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About United We Serve

United We Serve, President Obama’s nationwide service initiative, is built upon the belief that ordinary people can come together and achieve extraordinary things when given the proper tools. This initiative aims to both expand the impact of existing organizations by engaging new volunteers in their work and encourage volunteers to develop their own "do-it-yourself" projects.

If we want to realize change in our communities, we've got to be in it for the long haul, and it starts with each of us., the online home of United We Serve, is managed by the Corporation for National and Community Service (CNCS), the federal agency charged with promoting and fostering volunteering and national service in America.

Serve All Year Long


President Obama: Get Involved in the 2013 National Day of Service videoFirst Lady Michelle Obama: Sign up to serve video


In January 2013, President Obama called for a National Day of Service that coincided with the Martin Luther King Jr. Weekend of Service. As a result, thousands of Americans joined the First Family and engaged in service across the nation. And because we all know that solving our problems can’t just be about serving once a year, thousands pledged to continue their service all year long.

Here's how you can fulfill your pledge to serve throughout 2013.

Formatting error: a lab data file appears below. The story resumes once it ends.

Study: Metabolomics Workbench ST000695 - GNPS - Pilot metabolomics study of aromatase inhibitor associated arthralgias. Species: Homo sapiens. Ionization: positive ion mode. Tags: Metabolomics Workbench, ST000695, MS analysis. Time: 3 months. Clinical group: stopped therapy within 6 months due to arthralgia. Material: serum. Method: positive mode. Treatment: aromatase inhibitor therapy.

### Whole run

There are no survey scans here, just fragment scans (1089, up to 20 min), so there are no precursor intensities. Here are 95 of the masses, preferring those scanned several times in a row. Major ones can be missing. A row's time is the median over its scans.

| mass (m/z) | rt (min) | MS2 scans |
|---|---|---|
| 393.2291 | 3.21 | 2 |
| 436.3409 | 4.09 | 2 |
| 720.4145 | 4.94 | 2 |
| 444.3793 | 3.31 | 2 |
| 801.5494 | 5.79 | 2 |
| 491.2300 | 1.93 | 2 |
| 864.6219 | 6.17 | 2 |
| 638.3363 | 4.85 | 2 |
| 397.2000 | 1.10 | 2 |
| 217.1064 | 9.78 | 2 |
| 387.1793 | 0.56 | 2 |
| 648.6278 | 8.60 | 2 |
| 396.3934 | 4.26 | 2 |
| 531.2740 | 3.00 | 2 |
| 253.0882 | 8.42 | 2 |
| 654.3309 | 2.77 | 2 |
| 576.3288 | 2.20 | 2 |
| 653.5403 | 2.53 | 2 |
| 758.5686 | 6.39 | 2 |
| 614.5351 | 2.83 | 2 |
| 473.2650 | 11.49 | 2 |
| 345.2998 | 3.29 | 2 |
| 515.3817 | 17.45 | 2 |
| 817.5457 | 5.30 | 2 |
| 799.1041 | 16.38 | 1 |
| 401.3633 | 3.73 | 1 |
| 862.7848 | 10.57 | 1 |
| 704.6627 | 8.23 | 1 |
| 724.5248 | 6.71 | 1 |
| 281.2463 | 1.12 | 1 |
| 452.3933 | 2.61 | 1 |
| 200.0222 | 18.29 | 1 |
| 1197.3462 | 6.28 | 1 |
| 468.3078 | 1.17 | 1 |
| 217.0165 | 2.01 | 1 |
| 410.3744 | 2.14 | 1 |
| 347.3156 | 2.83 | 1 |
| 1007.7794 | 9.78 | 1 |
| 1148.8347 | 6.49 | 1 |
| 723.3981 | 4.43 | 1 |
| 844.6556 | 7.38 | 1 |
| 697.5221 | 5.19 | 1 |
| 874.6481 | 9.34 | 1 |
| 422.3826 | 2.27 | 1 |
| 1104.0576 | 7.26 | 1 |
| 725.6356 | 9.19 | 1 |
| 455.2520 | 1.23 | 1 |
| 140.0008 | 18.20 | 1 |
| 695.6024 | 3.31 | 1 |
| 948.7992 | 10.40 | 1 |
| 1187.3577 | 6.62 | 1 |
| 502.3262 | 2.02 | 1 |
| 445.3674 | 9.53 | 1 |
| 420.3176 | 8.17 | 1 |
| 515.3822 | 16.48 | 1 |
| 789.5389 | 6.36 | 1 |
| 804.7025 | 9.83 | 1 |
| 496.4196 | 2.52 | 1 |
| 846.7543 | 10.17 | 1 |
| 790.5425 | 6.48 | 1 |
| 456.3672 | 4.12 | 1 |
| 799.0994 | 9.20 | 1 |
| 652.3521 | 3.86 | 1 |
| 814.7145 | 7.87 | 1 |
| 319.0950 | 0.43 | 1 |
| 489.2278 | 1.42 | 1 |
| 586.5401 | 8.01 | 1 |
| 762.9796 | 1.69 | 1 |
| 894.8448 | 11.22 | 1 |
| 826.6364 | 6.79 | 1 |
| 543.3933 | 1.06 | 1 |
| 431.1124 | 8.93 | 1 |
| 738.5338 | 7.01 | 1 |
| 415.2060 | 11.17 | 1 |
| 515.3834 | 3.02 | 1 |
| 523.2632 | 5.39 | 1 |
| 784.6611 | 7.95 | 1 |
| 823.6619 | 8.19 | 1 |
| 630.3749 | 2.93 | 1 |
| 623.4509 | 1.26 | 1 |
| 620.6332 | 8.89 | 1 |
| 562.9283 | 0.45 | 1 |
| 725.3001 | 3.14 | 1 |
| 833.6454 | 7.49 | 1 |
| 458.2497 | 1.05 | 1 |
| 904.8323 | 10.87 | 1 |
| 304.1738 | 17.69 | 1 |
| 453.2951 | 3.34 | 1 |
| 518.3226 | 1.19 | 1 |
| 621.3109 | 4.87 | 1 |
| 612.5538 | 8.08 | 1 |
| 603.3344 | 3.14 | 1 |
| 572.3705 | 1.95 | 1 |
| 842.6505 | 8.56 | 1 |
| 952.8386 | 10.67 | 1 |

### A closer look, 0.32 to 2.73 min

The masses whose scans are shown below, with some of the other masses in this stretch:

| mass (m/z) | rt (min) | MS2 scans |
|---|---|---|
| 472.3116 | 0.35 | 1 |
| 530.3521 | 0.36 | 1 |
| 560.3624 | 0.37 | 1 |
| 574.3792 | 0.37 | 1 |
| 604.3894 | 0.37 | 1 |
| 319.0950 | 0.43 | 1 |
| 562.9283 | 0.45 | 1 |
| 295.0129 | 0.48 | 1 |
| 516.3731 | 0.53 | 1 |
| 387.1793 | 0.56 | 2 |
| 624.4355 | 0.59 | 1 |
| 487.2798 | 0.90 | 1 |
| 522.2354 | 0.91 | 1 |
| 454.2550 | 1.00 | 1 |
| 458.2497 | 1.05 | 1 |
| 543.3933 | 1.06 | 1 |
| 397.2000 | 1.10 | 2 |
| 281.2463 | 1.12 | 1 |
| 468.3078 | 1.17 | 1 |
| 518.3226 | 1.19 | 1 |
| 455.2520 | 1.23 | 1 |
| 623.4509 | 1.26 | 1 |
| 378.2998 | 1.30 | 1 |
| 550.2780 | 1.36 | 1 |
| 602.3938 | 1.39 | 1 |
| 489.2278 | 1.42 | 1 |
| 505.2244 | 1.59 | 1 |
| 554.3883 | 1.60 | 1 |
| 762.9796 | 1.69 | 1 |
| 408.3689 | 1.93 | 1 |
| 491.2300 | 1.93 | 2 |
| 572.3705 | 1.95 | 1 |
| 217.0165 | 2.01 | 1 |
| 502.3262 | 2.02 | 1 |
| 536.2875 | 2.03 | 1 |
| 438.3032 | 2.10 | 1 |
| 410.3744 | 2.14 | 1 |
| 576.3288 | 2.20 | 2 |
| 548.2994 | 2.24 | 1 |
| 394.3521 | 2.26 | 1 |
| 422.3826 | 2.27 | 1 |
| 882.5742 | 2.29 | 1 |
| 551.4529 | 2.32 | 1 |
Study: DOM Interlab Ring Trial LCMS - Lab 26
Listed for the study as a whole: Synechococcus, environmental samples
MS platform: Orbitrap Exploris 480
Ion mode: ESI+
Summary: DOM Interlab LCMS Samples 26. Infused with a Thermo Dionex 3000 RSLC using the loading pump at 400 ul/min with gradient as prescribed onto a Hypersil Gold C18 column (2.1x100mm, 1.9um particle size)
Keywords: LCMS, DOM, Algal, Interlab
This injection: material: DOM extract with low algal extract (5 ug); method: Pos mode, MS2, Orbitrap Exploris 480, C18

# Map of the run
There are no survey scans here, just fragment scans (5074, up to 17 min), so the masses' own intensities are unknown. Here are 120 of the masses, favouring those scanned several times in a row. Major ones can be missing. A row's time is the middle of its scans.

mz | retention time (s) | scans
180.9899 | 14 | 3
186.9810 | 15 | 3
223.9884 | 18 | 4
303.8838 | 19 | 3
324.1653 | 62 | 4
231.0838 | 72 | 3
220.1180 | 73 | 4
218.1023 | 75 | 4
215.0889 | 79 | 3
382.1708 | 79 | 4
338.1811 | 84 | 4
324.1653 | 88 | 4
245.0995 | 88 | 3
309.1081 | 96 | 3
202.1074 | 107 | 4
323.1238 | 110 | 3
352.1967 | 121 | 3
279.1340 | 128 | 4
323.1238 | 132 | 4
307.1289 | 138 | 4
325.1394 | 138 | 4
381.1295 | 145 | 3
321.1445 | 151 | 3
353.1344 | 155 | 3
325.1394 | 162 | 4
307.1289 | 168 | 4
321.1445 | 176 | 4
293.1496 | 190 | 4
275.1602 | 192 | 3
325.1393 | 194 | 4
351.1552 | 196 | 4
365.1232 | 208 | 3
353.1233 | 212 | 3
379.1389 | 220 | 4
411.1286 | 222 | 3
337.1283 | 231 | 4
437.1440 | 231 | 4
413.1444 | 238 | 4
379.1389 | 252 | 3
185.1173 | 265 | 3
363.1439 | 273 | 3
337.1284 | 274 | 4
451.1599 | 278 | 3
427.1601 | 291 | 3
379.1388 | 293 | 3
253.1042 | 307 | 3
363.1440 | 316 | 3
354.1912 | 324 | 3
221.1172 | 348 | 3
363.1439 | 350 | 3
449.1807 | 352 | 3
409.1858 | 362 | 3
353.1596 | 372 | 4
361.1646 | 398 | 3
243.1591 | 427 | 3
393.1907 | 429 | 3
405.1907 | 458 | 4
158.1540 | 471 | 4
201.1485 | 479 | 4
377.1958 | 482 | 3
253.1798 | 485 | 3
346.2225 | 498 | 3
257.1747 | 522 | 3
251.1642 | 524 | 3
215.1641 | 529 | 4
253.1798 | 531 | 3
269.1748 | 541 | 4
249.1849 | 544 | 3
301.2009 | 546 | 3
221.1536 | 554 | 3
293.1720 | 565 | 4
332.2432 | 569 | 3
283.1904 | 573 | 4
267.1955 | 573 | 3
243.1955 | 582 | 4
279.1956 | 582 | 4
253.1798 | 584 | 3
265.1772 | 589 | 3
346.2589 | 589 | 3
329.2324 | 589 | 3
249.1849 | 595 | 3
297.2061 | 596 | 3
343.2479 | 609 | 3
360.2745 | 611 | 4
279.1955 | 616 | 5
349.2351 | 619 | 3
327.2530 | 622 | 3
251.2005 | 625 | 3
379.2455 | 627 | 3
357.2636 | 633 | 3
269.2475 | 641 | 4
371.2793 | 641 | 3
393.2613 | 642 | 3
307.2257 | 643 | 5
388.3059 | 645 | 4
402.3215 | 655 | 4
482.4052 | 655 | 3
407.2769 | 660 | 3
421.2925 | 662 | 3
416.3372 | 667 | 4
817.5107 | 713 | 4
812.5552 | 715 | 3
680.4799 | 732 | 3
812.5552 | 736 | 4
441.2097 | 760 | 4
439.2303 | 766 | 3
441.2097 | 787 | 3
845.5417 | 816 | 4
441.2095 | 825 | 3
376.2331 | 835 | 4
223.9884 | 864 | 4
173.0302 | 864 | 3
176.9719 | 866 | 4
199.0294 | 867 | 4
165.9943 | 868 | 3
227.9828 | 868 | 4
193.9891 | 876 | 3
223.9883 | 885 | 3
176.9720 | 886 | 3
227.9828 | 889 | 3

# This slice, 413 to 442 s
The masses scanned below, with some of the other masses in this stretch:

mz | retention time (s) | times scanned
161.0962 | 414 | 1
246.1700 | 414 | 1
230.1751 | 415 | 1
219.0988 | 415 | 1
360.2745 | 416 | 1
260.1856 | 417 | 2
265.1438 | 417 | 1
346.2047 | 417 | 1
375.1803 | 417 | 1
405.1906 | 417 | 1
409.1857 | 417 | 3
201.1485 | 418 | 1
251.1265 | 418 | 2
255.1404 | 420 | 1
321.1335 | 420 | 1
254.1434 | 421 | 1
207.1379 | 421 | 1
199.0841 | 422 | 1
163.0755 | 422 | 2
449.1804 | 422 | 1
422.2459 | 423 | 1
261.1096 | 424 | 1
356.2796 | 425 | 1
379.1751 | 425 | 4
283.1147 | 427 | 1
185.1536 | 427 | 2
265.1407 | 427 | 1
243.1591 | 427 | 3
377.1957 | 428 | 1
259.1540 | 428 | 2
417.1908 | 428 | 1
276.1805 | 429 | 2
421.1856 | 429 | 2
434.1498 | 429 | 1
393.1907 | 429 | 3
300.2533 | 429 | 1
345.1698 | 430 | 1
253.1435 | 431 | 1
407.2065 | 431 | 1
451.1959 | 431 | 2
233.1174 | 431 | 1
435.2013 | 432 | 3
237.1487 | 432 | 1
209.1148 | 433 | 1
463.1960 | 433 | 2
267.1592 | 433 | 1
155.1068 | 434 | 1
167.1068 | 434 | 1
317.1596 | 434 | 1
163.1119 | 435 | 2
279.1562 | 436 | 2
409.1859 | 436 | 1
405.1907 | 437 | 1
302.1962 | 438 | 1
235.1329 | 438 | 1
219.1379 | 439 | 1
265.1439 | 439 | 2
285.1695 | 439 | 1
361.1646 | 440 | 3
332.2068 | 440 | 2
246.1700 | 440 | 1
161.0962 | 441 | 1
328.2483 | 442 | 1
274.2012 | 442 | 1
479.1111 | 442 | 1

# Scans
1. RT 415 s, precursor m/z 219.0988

• Sign up for service projects across the country on
  • Create projects where you live by using our toolkits to develop ideas suited to your community’s needs.
  • Tell your friends on social media how and why you're serving by spreading the word on Facebook or using the #iServe hashtag on Twitter.

Let’s keep the momentum going – find or create a project today, and commit to serving this year and beyond!


By Jack Wingate, Teach for AmericaAmeriCorps gave Teach For America alum Jack Wingate (Metro Atlanta ‘13) the opportunity to contribute toward strengthening his community. Now he asks that you join him in calling on Congress to protect funding for AmeriCorps and CNCS.I became a teacher after spending nearly 30 years in the business world.
By Greg TuckerRuby Bridges’ walk to school became a symbol of the Civil Rights struggle 
In 1960, 6-year-old Ruby Bridges’ daily walk to class took her past an angry mob and into Civil Rights history when she became the first African American child to attend an all-white elementary school in the South.
After her seventh-grade teacher explained the connection between service and the Peace Corps, a 12-year-old Laura Glaub promised to factor service into her own life. Years later, she pursued opportunities that would support her dream of becoming a social worker. A quick online search led her to Partners for After School Success, a multi-site AmeriCorps program that targets middle and high school students.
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